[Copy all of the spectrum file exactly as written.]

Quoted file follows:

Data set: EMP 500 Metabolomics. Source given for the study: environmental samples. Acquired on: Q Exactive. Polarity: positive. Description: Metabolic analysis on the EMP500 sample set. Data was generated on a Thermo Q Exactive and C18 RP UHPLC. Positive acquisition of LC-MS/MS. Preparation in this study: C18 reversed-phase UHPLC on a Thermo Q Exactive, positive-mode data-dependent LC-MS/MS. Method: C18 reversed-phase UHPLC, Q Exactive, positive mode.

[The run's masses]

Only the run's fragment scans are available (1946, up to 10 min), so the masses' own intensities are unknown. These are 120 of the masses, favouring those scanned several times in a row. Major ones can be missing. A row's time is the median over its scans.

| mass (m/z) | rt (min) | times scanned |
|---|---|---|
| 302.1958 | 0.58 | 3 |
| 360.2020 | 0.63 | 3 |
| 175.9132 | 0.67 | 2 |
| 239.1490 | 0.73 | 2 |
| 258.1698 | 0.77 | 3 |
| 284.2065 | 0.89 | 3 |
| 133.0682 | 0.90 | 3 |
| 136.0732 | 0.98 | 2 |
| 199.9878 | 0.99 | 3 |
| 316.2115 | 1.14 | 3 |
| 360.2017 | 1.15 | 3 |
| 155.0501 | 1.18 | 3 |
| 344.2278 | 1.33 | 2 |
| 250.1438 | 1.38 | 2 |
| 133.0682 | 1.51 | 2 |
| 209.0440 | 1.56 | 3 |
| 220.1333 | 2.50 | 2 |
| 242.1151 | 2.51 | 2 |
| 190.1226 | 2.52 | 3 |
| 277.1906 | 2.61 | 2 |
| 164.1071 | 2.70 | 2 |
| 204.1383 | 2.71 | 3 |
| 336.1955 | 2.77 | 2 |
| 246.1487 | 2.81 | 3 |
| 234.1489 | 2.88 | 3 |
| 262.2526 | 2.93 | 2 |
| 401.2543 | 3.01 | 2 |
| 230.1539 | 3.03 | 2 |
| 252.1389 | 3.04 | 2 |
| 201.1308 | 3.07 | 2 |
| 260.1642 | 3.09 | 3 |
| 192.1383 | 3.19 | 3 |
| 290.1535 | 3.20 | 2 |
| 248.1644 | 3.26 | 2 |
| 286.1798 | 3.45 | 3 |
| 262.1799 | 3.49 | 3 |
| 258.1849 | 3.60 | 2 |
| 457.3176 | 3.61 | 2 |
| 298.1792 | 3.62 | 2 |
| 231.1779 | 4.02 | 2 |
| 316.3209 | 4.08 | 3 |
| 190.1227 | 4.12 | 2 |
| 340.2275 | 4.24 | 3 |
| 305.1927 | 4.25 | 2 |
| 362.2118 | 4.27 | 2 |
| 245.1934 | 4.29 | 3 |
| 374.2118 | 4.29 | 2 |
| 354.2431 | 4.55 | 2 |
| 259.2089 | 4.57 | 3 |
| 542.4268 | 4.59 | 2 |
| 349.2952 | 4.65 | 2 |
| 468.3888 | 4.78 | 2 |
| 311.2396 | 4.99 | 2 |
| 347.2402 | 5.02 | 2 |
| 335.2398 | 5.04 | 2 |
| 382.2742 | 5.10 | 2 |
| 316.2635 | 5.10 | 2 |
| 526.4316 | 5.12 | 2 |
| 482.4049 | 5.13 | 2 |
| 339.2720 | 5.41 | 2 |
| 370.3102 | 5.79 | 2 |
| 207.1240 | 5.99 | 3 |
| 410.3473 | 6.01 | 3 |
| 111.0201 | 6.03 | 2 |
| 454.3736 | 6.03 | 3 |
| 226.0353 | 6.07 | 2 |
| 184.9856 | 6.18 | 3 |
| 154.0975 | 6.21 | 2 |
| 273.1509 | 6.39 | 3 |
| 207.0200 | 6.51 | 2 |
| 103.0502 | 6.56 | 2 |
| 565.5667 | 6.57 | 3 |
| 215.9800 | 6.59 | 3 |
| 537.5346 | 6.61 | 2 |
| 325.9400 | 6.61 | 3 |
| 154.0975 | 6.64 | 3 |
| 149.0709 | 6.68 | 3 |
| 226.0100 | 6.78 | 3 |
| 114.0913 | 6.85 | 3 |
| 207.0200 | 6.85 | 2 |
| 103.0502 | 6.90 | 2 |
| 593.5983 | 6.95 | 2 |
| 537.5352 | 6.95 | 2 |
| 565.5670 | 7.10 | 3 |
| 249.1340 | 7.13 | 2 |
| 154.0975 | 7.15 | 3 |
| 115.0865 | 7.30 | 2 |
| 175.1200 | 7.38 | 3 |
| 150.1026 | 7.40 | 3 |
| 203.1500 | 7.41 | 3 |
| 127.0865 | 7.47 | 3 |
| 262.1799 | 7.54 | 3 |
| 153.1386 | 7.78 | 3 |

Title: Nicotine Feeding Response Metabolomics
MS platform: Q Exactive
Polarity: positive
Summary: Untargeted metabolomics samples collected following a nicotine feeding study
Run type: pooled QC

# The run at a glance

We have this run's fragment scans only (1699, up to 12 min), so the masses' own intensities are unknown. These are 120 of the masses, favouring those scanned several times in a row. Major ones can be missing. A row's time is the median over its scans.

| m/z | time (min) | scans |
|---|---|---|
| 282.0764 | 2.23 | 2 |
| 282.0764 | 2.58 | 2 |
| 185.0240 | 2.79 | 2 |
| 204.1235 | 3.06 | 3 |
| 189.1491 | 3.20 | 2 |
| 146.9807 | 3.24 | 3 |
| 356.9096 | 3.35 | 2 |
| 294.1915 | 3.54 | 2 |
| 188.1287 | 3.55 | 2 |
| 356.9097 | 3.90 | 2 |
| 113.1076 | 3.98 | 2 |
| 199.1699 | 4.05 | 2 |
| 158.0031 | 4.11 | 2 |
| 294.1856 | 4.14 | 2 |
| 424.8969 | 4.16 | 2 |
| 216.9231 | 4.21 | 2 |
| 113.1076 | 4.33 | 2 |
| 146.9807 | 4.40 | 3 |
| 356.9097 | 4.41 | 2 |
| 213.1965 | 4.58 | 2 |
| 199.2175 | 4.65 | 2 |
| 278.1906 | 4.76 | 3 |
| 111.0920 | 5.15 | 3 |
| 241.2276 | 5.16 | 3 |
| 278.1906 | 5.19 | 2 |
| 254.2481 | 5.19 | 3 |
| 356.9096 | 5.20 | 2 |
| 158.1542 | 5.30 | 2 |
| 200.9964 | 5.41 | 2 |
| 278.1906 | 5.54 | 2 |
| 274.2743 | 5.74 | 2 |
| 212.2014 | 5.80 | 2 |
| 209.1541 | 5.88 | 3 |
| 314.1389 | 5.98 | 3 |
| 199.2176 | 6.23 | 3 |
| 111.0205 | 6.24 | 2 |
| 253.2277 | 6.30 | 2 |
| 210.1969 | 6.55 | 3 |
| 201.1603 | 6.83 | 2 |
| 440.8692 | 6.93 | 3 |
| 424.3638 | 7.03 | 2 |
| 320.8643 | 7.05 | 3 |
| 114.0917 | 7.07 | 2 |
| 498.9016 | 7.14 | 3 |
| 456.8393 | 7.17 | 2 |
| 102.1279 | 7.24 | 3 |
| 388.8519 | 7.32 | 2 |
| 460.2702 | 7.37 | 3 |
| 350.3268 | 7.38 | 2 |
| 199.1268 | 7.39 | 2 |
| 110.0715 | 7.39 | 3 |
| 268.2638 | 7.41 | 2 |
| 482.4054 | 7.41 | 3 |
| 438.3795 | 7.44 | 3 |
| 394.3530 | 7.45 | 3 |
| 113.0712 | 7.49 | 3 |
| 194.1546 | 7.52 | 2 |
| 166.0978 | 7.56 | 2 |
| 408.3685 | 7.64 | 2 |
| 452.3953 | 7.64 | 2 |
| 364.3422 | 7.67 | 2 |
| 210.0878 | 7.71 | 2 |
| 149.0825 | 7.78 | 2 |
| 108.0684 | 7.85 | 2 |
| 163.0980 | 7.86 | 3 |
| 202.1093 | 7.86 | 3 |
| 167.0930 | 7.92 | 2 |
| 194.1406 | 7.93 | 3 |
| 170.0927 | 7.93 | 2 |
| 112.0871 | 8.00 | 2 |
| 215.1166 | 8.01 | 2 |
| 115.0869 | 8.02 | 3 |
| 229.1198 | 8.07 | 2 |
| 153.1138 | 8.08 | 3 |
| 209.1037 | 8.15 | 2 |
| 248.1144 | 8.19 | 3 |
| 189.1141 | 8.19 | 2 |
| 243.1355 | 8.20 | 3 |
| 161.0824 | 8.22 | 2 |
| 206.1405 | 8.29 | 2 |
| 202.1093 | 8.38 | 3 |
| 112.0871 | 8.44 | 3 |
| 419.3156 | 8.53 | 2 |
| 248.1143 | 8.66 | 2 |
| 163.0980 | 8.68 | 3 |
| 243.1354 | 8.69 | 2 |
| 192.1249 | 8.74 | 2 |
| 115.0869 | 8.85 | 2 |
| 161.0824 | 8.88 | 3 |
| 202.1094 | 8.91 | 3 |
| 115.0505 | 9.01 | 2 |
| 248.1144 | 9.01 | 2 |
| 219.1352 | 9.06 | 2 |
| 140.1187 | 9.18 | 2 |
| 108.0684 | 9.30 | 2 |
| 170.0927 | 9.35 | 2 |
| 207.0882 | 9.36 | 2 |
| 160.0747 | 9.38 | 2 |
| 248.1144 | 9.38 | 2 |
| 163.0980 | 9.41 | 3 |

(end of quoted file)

Data set: EMP 500 Metabolomics. Source given for the study: environmental samples. Acquired on: Q Exactive. Polarity: positive. Description: Metabolic analysis on the EMP500 sample set. Data was generated on a Thermo Q Exactive and C18 RP UHPLC. Positive acquisition of LC-MS/MS. Preparation in this study: C18 reversed-phase UHPLC on a Thermo Q Exactive, positive-mode data-dependent LC-MS/MS. Method: C18 reversed-phase UHPLC, Q Exactive, positive mode.

[The run's masses]

Only the run's fragment scans are available (1946, up to 10 min), so the masses' own intensities are unknown. These are 120 of the masses, favouring those scanned several times in a row. Major ones can be missing. A row's time is the median over its scans.

| mass (m/z) | rt (min) | times scanned |
|---|---|---|
| 302.1958 | 0.58 | 3 |
| 360.2020 | 0.63 | 3 |
| 175.9132 | 0.67 | 2 |
| 239.1490 | 0.73 | 2 |
| 258.1698 | 0.77 | 3 |
| 284.2065 | 0.89 | 3 |
| 133.0682 | 0.90 | 3 |
| 136.0732 | 0.98 | 2 |
| 199.9878 | 0.99 | 3 |
| 316.2115 | 1.14 | 3 |
| 360.2017 | 1.15 | 3 |
| 155.0501 | 1.18 | 3 |
| 344.2278 | 1.33 | 2 |
| 250.1438 | 1.38 | 2 |
| 133.0682 | 1.51 | 2 |
| 209.0440 | 1.56 | 3 |
| 220.1333 | 2.50 | 2 |
| 242.1151 | 2.51 | 2 |
| 190.1226 | 2.52 | 3 |
| 277.1906 | 2.61 | 2 |
| 164.1071 | 2.70 | 2 |
| 204.1383 | 2.71 | 3 |
| 336.1955 | 2.77 | 2 |
| 246.1487 | 2.81 | 3 |
| 234.1489 | 2.88 | 3 |
| 262.2526 | 2.93 | 2 |
| 401.2543 | 3.01 | 2 |
| 230.1539 | 3.03 | 2 |
| 252.1389 | 3.04 | 2 |
| 201.1308 | 3.07 | 2 |
| 260.1642 | 3.09 | 3 |
| 192.1383 | 3.19 | 3 |
| 290.1535 | 3.20 | 2 |
| 248.1644 | 3.26 | 2 |
| 286.1798 | 3.45 | 3 |
| 262.1799 | 3.49 | 3 |
| 258.1849 | 3.60 | 2 |
| 457.3176 | 3.61 | 2 |
| 298.1792 | 3.62 | 2 |
| 231.1779 | 4.02 | 2 |
| 316.3209 | 4.08 | 3 |
| 190.1227 | 4.12 | 2 |
| 340.2275 | 4.24 | 3 |
| 305.1927 | 4.25 | 2 |
| 362.2118 | 4.27 | 2 |
| 245.1934 | 4.29 | 3 |
| 374.2118 | 4.29 | 2 |
| 354.2431 | 4.55 | 2 |
| 259.2089 | 4.57 | 3 |
| 542.4268 | 4.59 | 2 |
| 349.2952 | 4.65 | 2 |
| 468.3888 | 4.78 | 2 |
| 311.2396 | 4.99 | 2 |
| 347.2402 | 5.02 | 2 |
| 335.2398 | 5.04 | 2 |
| 382.2742 | 5.10 | 2 |
| 316.2635 | 5.10 | 2 |
| 526.4316 | 5.12 | 2 |
| 482.4049 | 5.13 | 2 |
| 339.2720 | 5.41 | 2 |
| 370.3102 | 5.79 | 2 |
| 207.1240 | 5.99 | 3 |
| 410.3473 | 6.01 | 3 |
| 111.0201 | 6.03 | 2 |
| 454.3736 | 6.03 | 3 |
| 226.0353 | 6.07 | 2 |
| 184.9856 | 6.18 | 3 |
| 154.0975 | 6.21 | 2 |
| 273.1509 | 6.39 | 3 |
| 207.0200 | 6.51 | 2 |
| 103.0502 | 6.56 | 2 |
| 565.5667 | 6.57 | 3 |
| 215.9800 | 6.59 | 3 |
| 537.5346 | 6.61 | 2 |
| 325.9400 | 6.61 | 3 |
| 154.0975 | 6.64 | 3 |
| 149.0709 | 6.68 | 3 |
| 226.0100 | 6.78 | 3 |
| 114.0913 | 6.85 | 3 |
| 207.0200 | 6.85 | 2 |
| 103.0502 | 6.90 | 2 |
| 593.5983 | 6.95 | 2 |
| 537.5352 | 6.95 | 2 |
| 565.5670 | 7.10 | 3 |
| 249.1340 | 7.13 | 2 |
| 154.0975 | 7.15 | 3 |
| 115.0865 | 7.30 | 2 |
| 175.1200 | 7.38 | 3 |
| 150.1026 | 7.40 | 3 |
| 203.1500 | 7.41 | 3 |
| 127.0865 | 7.47 | 3 |
| 262.1799 | 7.54 | 3 |
| 153.1386 | 7.78 | 3 |

Title: Nicotine Feeding Response Metabolomics
MS platform: Q Exactive
Polarity: positive
Summary: Untargeted metabolomics samples collected following a nicotine feeding study
Run type: pooled QC

# The run at a glance

We have this run's fragment scans only (1699, up to 12 min), so the masses' own intensities are unknown. These are 120 of the masses, favouring those scanned several times in a row. Major ones can be missing. A row's time is the median over its scans.

| m/z | time (min) | scans |
|---|---|---|
| 282.0764 | 2.23 | 2 |
| 282.0764 | 2.58 | 2 |
| 185.0240 | 2.79 | 2 |
| 204.1235 | 3.06 | 3 |
| 189.1491 | 3.20 | 2 |
| 146.9807 | 3.24 | 3 |
| 356.9096 | 3.35 | 2 |
| 294.1915 | 3.54 | 2 |
| 188.1287 | 3.55 | 2 |
| 356.9097 | 3.90 | 2 |
| 113.1076 | 3.98 | 2 |
| 199.1699 | 4.05 | 2 |
| 158.0031 | 4.11 | 2 |
| 294.1856 | 4.14 | 2 |
| 424.8969 | 4.16 | 2 |
| 216.9231 | 4.21 | 2 |
| 113.1076 | 4.33 | 2 |
| 146.9807 | 4.40 | 3 |
| 356.9097 | 4.41 | 2 |
| 213.1965 | 4.58 | 2 |
| 199.2175 | 4.65 | 2 |
| 278.1906 | 4.76 | 3 |
| 111.0920 | 5.15 | 3 |
| 241.2276 | 5.16 | 3 |
| 278.1906 | 5.19 | 2 |
| 254.2481 | 5.19 | 3 |
| 356.9096 | 5.20 | 2 |
| 158.1542 | 5.30 | 2 |
| 200.9964 | 5.41 | 2 |
| 278.1906 | 5.54 | 2 |
| 274.2743 | 5.74 | 2 |
| 212.2014 | 5.80 | 2 |
| 209.1541 | 5.88 | 3 |
| 314.1389 | 5.98 | 3 |
| 199.2176 | 6.23 | 3 |
| 111.0205 | 6.24 | 2 |
| 253.2277 | 6.30 | 2 |
| 210.1969 | 6.55 | 3 |
| 201.1603 | 6.83 | 2 |
| 440.8692 | 6.93 | 3 |
| 424.3638 | 7.03 | 2 |
| 320.8643 | 7.05 | 3 |
| 114.0917 | 7.07 | 2 |
| 498.9016 | 7.14 | 3 |
| 456.8393 | 7.17 | 2 |
| 102.1279 | 7.24 | 3 |
| 388.8519 | 7.32 | 2 |
| 460.2702 | 7.37 | 3 |
| 350.3268 | 7.38 | 2 |
| 199.1268 | 7.39 | 2 |
| 110.0715 | 7.39 | 3 |
| 268.2638 | 7.41 | 2 |
| 482.4054 | 7.41 | 3 |
| 438.3795 | 7.44 | 3 |
| 394.3530 | 7.45 | 3 |
| 113.0712 | 7.49 | 3 |
| 194.1546 | 7.52 | 2 |
| 166.0978 | 7.56 | 2 |
| 408.3685 | 7.64 | 2 |
| 452.3953 | 7.64 | 2 |
| 364.3422 | 7.67 | 2 |
| 210.0878 | 7.71 | 2 |
| 149.0825 | 7.78 | 2 |
| 108.0684 | 7.85 | 2 |
| 163.0980 | 7.86 | 3 |
| 202.1093 | 7.86 | 3 |
| 167.0930 | 7.92 | 2 |
| 194.1406 | 7.93 | 3 |
| 170.0927 | 7.93 | 2 |
| 112.0871 | 8.00 | 2 |
| 215.1166 | 8.01 | 2 |
| 115.0869 | 8.02 | 3 |
| 229.1198 | 8.07 | 2 |
| 153.1138 | 8.08 | 3 |
| 209.1037 | 8.15 | 2 |
| 248.1144 | 8.19 | 3 |
| 189.1141 | 8.19 | 2 |
| 243.1355 | 8.20 | 3 |
| 161.0824 | 8.22 | 2 |
| 206.1405 | 8.29 | 2 |
| 202.1093 | 8.38 | 3 |
| 112.0871 | 8.44 | 3 |
| 419.3156 | 8.53 | 2 |
| 248.1143 | 8.66 | 2 |
| 163.0980 | 8.68 | 3 |
| 243.1354 | 8.69 | 2 |
| 192.1249 | 8.74 | 2 |
| 115.0869 | 8.85 | 2 |
| 161.0824 | 8.88 | 3 |
| 202.1094 | 8.91 | 3 |
| 115.0505 | 9.01 | 2 |
| 248.1144 | 9.01 | 2 |
| 219.1352 | 9.06 | 2 |
| 140.1187 | 9.18 | 2 |
| 108.0684 | 9.30 | 2 |
| 170.0927 | 9.35 | 2 |
| 207.0882 | 9.36 | 2 |
| 160.0747 | 9.38 | 2 |
| 248.1144 | 9.38 | 2 |
| 163.0980 | 9.41 | 3 |